Elon Musk mocked FTX founder Sam Bankman-Fried for his low League of Legends ranking.
Bankman-Fried is a Bronze Level III, and was previously goaded by AOC, who is ranked higher.
The FTX founder used to play the game in meetings, but doesn’t “exactly find it fun.”
It looks like Elon Musk and Alexandria Ocasio-Cortez finally agree on something: unfortunately for Sam Bankman-Fried it comes at the expense of his performance on an online game.
The new Twitter owner weighed into a more frivolous aside to a multi-billion-dollar scandal that has engulfed FTX by mocking the founder’s ability at League of Legends (LoL).
“SBF was bad at League. Nuff said,” Musk tweeted on Saturday, reminding users of Bankman-Fried’s surprisingly low rank of Bronze III in the game.
His goading of Bankman-Fried marks him as an unlikely ally to LoL player and Democrat congresswoman Ocasio-Cortez, who previously mocked Bankman-Fried’s rank as his empire crumbled around him.
“VCs were impressed by Bronze III??🥉(no offense to bronze IIIs),” Ocasio-Cortez wrote last month in response to a Twitter using highlighting her higher-ranked silver III rank, which she said she achieved during COVID-19 quarantine.
According to EarlyGame, there are nine tiers in LoL, with each divided into four divisions represented by a roman numeral between I and IV. The highest tier is Challenger, while the lowest is Iron. Bankman-Fried’s Bronze is the second-lowest rank.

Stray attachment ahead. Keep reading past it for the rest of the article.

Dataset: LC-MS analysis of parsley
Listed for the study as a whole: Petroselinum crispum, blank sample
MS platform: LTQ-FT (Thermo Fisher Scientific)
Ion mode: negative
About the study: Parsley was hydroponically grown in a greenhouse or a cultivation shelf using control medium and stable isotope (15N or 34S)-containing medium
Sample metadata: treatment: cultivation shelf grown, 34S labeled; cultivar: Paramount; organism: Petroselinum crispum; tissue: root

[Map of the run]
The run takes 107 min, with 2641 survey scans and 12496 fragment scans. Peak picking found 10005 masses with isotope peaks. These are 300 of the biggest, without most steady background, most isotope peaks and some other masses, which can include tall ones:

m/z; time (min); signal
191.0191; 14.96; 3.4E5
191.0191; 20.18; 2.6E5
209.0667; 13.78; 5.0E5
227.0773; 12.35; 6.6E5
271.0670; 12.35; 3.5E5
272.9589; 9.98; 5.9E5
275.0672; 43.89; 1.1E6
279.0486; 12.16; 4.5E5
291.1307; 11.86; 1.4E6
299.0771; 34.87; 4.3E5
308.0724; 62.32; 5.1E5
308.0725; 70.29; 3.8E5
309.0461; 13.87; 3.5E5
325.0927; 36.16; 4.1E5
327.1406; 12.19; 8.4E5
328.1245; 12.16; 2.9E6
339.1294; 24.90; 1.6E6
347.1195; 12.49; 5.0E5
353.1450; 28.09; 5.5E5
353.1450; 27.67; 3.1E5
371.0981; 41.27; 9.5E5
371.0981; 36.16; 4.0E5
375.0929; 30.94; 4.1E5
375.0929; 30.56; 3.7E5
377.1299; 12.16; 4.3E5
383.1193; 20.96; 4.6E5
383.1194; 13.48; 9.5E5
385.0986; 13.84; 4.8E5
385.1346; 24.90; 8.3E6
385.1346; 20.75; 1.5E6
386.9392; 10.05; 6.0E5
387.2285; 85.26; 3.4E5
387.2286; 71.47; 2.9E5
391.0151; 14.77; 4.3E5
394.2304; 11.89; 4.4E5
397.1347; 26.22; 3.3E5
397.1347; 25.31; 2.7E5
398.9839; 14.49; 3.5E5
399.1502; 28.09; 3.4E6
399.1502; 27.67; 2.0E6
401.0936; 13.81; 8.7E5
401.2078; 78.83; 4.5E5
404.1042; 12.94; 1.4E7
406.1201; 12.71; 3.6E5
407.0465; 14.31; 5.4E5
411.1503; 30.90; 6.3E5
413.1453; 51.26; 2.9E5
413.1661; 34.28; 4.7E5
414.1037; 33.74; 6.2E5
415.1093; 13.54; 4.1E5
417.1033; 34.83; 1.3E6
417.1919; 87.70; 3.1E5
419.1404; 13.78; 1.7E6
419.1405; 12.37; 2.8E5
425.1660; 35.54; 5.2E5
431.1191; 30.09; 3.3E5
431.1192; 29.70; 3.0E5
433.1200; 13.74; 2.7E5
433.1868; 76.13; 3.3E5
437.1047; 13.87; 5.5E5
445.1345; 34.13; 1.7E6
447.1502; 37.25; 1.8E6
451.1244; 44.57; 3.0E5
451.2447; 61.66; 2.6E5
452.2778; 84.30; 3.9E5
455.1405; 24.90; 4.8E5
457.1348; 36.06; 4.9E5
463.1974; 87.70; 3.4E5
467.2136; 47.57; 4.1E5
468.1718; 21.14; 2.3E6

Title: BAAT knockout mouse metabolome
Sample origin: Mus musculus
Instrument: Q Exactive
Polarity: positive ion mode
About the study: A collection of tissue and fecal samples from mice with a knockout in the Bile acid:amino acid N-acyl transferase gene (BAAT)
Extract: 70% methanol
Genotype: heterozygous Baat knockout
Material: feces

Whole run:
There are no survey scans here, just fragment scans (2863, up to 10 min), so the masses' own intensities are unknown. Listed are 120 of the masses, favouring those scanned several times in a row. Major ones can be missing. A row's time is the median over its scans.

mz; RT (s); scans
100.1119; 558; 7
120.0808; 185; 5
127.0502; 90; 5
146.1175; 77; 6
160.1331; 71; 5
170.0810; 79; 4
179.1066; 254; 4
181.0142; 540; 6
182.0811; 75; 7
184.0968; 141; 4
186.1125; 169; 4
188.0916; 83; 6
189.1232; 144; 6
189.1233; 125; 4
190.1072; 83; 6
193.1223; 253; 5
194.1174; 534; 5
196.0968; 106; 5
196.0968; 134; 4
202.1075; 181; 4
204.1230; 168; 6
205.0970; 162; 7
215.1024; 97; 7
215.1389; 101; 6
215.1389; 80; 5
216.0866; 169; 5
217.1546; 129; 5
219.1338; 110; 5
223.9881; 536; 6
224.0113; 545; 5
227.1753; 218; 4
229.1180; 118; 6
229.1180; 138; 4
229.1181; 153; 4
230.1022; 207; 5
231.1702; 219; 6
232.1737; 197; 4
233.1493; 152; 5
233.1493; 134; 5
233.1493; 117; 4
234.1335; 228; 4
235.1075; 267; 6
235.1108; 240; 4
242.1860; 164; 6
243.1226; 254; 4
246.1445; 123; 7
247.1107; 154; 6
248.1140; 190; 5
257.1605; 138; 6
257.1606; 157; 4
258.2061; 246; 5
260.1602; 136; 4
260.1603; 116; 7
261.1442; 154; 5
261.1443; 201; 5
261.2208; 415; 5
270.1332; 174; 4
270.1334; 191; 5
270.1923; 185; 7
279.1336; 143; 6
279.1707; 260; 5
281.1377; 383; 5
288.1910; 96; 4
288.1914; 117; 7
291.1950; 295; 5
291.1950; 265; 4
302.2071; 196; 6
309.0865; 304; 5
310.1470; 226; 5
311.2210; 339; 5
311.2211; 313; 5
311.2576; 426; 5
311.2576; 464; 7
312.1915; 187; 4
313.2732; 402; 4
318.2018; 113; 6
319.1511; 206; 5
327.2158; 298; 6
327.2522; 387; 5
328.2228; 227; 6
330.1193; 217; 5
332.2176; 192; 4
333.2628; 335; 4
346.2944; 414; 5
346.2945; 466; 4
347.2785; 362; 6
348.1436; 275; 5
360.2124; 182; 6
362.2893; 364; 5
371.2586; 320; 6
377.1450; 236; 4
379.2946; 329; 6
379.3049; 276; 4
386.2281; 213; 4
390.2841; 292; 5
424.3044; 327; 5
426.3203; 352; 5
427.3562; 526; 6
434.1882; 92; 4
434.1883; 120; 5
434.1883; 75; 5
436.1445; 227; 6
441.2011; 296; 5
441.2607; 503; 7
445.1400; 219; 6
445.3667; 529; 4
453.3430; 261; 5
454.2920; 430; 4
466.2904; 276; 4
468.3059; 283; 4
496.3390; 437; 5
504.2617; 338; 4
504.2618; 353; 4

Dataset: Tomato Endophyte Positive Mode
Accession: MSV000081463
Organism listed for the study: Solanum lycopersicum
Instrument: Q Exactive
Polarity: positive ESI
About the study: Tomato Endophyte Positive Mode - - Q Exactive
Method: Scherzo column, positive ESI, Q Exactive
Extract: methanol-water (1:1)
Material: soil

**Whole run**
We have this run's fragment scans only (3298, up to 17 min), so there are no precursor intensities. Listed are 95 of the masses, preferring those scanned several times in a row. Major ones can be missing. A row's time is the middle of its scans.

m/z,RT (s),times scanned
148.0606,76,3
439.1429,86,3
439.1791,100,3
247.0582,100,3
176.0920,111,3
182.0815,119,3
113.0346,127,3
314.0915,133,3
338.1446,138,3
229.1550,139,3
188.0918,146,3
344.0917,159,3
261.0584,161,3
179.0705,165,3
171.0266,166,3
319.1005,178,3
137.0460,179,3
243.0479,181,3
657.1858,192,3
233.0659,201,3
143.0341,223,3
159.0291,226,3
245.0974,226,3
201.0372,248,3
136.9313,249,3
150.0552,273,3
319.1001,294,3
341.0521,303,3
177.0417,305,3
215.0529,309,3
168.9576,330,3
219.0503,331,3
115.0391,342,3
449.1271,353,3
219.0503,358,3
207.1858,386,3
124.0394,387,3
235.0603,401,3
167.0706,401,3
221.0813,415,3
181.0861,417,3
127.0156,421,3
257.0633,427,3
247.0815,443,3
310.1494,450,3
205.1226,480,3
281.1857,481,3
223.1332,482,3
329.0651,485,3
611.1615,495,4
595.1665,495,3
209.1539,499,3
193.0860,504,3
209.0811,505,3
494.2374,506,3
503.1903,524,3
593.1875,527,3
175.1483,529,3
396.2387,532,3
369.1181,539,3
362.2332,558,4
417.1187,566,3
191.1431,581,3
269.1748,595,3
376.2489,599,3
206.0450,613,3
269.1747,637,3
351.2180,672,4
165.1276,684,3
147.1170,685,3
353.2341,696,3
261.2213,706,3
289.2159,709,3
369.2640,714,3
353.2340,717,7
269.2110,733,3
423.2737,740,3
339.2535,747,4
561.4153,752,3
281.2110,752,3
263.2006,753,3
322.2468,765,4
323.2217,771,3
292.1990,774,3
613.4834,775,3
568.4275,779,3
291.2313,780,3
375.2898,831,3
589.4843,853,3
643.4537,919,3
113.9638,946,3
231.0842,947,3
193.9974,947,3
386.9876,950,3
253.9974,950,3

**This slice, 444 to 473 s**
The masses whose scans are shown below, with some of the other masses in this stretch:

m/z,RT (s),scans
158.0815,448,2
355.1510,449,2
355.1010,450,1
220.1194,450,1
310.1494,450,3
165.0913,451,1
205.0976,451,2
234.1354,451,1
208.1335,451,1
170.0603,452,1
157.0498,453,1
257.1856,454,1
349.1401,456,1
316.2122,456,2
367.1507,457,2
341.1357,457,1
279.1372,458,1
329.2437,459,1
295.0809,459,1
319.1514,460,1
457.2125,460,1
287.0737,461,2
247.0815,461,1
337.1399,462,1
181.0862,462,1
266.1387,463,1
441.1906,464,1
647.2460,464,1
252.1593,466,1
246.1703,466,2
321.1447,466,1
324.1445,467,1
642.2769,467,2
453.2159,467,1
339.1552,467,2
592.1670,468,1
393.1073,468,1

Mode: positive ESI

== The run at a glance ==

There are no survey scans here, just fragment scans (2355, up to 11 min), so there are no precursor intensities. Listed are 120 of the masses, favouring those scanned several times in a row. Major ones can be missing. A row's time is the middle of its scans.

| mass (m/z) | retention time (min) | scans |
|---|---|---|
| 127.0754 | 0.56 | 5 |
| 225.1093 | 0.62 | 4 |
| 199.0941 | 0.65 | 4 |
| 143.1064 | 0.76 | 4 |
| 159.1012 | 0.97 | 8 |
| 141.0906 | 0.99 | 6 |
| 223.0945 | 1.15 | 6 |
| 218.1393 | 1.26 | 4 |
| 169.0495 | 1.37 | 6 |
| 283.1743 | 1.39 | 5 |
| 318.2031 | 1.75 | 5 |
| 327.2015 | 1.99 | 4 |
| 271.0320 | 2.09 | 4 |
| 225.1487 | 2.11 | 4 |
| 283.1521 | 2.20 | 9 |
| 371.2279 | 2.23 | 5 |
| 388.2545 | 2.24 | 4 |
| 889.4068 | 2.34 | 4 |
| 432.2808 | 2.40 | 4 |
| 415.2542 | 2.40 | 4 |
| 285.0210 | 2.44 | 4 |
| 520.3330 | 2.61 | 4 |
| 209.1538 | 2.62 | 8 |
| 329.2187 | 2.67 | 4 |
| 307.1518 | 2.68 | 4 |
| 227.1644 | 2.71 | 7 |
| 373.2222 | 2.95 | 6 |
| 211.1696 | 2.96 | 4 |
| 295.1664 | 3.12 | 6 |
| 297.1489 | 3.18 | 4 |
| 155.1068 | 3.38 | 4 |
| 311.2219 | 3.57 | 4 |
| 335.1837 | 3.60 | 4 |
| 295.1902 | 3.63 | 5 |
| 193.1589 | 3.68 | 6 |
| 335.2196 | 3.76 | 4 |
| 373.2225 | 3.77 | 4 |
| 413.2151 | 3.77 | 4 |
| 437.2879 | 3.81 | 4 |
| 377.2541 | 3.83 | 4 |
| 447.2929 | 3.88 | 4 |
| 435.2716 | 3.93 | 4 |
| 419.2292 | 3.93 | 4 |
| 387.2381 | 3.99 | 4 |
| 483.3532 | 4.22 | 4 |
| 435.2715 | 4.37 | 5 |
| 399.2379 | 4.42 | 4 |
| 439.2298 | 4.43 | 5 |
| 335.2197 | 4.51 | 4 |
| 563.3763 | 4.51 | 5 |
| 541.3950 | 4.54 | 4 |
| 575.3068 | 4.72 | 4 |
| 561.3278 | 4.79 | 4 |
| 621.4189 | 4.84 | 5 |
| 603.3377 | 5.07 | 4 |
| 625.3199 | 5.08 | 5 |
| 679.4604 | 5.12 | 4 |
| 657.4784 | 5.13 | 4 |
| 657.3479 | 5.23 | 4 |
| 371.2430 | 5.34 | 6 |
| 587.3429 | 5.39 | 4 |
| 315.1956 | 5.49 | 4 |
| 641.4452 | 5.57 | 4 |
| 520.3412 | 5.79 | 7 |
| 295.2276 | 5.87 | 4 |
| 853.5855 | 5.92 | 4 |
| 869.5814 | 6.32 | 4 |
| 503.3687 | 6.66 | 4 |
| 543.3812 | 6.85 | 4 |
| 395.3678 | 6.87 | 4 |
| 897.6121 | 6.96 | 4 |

That revelation surprised many who were aware of Bankman-Fried’s commitment to the game.
In February 2021, Bankman-Fried tweeted about how he was “(in)famous” for playing LoL during meetings. He once even played the game during a pitch meeting with Sequoia Investors for a funding round, according to a since-removed profile from FTX’s website.
“I play a lot more than you’d expect from someone who routinely trades off sleep vs work,” Bankman-Fried tweeted, suggesting it was an outlet to help him switch off.
“I should clarify, too, that I don’t exactly find league fun, or learn much from it, or really get anything out of it, exactly.”
Bankman-Fried’s extracurricular activities came under the spotlight once more as FTX collapsed from a $32 billion valuation to a massive fire sale, which its new CEO John Ray described as a “complete failure of corporate controls.”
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